Generally favorable reviews - based on 15 Critics

Critic score distribution:
  1. Positive: 14 out of 15
  2. Negative: 0 out of 15
  1. The Beast in Its Tracks wouldn’t be a Josh Ritter album without at least a few home-runs, and luckily, the hits here are plentiful.
User Score

Generally favorable reviews- based on 8 Ratings

User score distribution:
  1. Positive: 4 out of 4
  2. Mixed: 0 out of 4
  3. Negative: 0 out of 4
  1. BKM
    Mar 13, 2013
    Josh Ritter's latest album is easily his most personal to date as he uses the 13 tracks here to mull over the end of old relationships and the beginnings of new ones. The material isn't quite as emotionally wrenching as expected given the source material (Ritter's divorce) but the lyrics are still vivid and poetic and his ear for melodies remains as strong as ever. Full Review »
  2. Mar 11, 2013
    As a long time Josh Ritter fan, I really enjoy this album. It is clearly the most personal of any previous album and anyone who has experienced heartbreak will relate. An easy listen from start to finish which gets better every time through; "Hopeful" stood out as the track I will keep coming back for, but the rest also remind me why I anticipate all of Josh's offerings. Full Review »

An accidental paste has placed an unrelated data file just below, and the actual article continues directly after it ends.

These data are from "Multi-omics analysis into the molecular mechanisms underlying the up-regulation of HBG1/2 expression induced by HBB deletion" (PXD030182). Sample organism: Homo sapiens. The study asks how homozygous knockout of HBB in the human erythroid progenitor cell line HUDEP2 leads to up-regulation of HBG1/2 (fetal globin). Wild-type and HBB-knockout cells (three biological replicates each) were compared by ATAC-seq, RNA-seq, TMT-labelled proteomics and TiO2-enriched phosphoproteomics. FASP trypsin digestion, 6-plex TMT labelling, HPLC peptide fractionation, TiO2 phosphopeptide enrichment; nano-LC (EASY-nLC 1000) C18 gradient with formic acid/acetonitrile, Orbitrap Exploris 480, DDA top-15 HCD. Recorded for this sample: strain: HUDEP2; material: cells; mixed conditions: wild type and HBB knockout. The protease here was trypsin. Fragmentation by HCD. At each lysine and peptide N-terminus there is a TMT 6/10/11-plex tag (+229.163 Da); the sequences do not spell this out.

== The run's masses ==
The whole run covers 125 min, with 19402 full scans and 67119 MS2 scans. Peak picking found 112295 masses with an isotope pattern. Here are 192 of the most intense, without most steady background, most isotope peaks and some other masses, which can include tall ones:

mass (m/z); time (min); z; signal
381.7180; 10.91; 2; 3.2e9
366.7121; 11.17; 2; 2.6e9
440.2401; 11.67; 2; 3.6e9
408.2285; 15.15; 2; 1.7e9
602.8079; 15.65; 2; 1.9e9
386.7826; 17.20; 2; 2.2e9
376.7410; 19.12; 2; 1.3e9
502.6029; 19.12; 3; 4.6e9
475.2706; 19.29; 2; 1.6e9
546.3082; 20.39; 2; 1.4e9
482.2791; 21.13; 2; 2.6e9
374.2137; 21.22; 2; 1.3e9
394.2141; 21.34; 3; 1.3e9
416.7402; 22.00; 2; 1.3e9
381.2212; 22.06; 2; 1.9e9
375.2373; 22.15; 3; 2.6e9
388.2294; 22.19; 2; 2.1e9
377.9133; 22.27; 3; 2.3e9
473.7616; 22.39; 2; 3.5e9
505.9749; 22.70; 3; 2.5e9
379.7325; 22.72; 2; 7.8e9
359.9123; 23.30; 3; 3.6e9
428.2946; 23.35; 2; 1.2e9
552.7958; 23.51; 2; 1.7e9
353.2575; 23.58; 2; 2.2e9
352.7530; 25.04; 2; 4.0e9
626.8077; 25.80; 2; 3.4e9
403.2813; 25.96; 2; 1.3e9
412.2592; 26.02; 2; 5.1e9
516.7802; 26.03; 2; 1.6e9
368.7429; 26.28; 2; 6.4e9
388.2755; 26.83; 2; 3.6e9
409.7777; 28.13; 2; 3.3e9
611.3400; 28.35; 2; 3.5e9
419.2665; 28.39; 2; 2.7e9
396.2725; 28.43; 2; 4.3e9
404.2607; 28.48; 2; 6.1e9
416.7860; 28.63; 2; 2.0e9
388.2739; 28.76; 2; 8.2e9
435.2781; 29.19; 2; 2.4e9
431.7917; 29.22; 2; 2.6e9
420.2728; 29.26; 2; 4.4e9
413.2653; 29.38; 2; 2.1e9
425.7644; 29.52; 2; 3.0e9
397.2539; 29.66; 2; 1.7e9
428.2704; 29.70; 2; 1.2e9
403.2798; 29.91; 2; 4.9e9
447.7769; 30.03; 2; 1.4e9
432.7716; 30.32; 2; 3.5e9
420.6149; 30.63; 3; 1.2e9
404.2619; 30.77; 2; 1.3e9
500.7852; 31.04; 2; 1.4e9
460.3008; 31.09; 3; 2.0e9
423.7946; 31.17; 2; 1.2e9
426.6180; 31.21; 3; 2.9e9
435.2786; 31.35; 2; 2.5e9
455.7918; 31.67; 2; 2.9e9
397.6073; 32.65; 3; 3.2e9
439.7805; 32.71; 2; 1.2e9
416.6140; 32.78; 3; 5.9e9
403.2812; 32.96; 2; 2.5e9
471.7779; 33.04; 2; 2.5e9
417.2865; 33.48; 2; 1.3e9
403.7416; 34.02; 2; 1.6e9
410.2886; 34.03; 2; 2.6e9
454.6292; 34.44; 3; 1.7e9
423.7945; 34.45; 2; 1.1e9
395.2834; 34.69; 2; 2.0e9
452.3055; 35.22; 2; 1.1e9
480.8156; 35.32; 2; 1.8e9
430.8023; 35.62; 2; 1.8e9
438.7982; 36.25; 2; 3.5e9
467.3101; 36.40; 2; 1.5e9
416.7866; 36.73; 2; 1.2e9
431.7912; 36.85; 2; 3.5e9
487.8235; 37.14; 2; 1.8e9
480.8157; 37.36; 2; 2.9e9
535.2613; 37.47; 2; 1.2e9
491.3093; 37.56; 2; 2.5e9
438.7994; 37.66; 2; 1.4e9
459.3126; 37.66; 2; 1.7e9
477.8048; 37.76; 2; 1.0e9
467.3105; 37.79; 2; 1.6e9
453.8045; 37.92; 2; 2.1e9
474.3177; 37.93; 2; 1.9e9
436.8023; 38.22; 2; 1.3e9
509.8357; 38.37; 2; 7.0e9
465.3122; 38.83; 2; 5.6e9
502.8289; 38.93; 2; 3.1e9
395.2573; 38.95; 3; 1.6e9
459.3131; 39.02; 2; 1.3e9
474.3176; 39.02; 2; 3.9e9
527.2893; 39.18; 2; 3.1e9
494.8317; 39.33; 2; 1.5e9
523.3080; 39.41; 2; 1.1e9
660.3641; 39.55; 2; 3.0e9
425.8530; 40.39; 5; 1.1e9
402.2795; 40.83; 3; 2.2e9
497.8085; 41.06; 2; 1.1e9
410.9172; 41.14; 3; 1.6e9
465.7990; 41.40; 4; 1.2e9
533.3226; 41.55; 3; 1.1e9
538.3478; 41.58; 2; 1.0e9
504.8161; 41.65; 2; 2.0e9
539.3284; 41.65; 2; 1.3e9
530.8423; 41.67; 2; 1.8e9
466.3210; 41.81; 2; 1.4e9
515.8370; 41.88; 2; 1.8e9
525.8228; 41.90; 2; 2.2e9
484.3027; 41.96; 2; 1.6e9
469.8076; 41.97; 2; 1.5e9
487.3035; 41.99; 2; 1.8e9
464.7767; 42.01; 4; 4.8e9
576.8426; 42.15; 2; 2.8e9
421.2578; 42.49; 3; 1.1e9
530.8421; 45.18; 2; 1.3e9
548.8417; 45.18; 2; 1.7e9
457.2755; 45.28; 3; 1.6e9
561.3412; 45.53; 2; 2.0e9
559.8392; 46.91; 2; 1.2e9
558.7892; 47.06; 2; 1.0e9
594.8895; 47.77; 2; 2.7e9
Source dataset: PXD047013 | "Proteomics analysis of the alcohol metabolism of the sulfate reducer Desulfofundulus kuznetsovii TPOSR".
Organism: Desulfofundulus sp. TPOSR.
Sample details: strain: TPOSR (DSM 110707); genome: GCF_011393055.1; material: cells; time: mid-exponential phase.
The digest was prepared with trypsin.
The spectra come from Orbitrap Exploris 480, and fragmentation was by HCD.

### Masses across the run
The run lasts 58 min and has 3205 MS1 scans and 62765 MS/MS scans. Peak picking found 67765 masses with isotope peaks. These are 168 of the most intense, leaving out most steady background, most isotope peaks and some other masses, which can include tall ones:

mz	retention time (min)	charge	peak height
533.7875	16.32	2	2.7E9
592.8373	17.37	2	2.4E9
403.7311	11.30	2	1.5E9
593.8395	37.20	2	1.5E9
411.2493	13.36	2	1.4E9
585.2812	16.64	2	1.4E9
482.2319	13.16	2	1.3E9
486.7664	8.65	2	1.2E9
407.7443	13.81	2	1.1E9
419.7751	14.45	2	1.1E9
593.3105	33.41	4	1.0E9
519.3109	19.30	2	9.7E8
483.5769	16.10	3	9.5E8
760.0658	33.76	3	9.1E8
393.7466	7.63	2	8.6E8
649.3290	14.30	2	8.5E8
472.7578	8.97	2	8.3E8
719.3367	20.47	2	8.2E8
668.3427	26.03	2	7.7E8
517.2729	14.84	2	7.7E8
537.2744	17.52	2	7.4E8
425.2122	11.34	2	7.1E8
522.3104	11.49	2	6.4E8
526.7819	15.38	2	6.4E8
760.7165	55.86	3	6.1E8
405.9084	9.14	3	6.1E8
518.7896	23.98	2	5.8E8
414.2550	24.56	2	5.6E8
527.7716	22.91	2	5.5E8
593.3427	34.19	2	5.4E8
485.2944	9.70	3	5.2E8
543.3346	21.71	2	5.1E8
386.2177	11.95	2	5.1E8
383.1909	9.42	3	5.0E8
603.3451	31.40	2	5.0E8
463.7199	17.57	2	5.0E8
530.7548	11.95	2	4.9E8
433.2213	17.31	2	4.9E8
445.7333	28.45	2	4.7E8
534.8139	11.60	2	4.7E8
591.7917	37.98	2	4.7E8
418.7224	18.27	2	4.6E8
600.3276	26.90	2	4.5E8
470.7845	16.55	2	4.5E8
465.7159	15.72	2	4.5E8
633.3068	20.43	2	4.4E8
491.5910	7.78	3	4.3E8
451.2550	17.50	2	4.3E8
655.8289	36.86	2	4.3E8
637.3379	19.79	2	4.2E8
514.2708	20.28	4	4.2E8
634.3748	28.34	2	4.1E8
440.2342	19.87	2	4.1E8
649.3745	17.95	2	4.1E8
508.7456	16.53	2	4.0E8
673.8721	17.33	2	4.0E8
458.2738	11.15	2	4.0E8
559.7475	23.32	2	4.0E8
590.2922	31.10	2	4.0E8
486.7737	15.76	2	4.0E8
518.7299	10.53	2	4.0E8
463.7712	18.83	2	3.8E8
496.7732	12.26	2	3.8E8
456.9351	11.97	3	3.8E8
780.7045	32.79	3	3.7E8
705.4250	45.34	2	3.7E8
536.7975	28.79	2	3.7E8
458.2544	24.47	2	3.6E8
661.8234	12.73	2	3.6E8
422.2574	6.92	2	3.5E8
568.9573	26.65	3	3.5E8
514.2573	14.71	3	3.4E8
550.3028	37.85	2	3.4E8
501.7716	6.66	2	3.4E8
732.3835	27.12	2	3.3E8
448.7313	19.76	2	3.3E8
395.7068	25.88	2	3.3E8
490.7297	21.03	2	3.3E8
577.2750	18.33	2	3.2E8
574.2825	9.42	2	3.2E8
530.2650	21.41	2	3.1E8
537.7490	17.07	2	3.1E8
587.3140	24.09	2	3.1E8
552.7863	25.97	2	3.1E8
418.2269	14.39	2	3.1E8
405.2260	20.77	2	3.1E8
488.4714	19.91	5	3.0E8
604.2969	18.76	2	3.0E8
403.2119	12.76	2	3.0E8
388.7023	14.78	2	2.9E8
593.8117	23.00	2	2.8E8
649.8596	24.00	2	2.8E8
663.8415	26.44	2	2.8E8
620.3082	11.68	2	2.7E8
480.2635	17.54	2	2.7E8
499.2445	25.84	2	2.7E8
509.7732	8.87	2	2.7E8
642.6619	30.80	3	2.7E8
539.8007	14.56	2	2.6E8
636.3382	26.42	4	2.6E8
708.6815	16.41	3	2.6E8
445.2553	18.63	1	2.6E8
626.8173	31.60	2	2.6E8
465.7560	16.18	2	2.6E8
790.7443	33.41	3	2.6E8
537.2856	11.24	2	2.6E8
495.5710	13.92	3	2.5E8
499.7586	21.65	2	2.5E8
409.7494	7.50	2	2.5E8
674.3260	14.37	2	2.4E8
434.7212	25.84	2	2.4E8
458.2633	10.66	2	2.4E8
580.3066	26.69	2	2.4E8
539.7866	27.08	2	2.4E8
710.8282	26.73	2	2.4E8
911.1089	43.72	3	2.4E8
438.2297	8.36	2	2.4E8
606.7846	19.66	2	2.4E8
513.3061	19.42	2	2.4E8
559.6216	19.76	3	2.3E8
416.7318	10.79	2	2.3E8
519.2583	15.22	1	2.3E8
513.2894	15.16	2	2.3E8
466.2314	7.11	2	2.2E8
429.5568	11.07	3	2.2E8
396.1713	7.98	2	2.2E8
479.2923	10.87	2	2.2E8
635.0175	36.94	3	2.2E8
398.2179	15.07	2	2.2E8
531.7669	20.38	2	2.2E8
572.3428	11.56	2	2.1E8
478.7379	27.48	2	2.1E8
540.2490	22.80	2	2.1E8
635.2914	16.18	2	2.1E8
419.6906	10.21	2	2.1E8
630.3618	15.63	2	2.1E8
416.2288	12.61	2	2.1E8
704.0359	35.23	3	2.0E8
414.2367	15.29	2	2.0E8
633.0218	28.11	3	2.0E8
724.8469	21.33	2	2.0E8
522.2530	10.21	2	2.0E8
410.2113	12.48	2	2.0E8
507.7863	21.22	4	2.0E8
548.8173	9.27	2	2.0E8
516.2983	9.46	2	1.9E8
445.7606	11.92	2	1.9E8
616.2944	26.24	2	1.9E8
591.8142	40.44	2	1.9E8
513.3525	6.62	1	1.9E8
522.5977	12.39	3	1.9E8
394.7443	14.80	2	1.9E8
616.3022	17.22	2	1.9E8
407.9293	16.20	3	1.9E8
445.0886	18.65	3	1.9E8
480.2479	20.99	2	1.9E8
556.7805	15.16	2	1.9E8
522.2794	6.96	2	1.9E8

3. Mar 10, 2014
    Ritter continues to hone his ability to write a great lyric accompanied by sweet melodies.

    The Beast In Its Tracks follows an increasingly
    long list of solid and consistently good albums from the Idaho songwriter. When I heard what the albums was written about, the breakup of his marriage, I was expecting a heavy record but despite its subject matter, the album doesn't feel as weighty as some of his other work.
    While the songwriting is of the high standard we associate with Ritter, here his usual folky delivery detracts from any pain or sadness that you might have expected to be invoked on this album. Josh Ritter's albums are always lovely affairs and even on this record, dealing with rejection and loss, he never sounds angry or overly bitter. In a way that Eels write about manic depression with melody and a spring in the step, this album is probably one of the most upbeat break up albums ever written, tending to focus on the hope of the future while reflecting on the past. This is most obviously seen in the middle section of the album where we get songs like "Hopeful" and "New Lover". "Joy to You Baby", a great song that reflects elements of Van Morrison, comes towards the end of the record and again see's Ritter wishing the one who jilted him all the best.
    The Beast In Its Tracks rushes by and is over before you know and while not Ritter's best or most consistent work, fits in well with his back catalog and sees him continue to hone his ability to write a great lyric accompanied by sweet melodies.
    Full Review »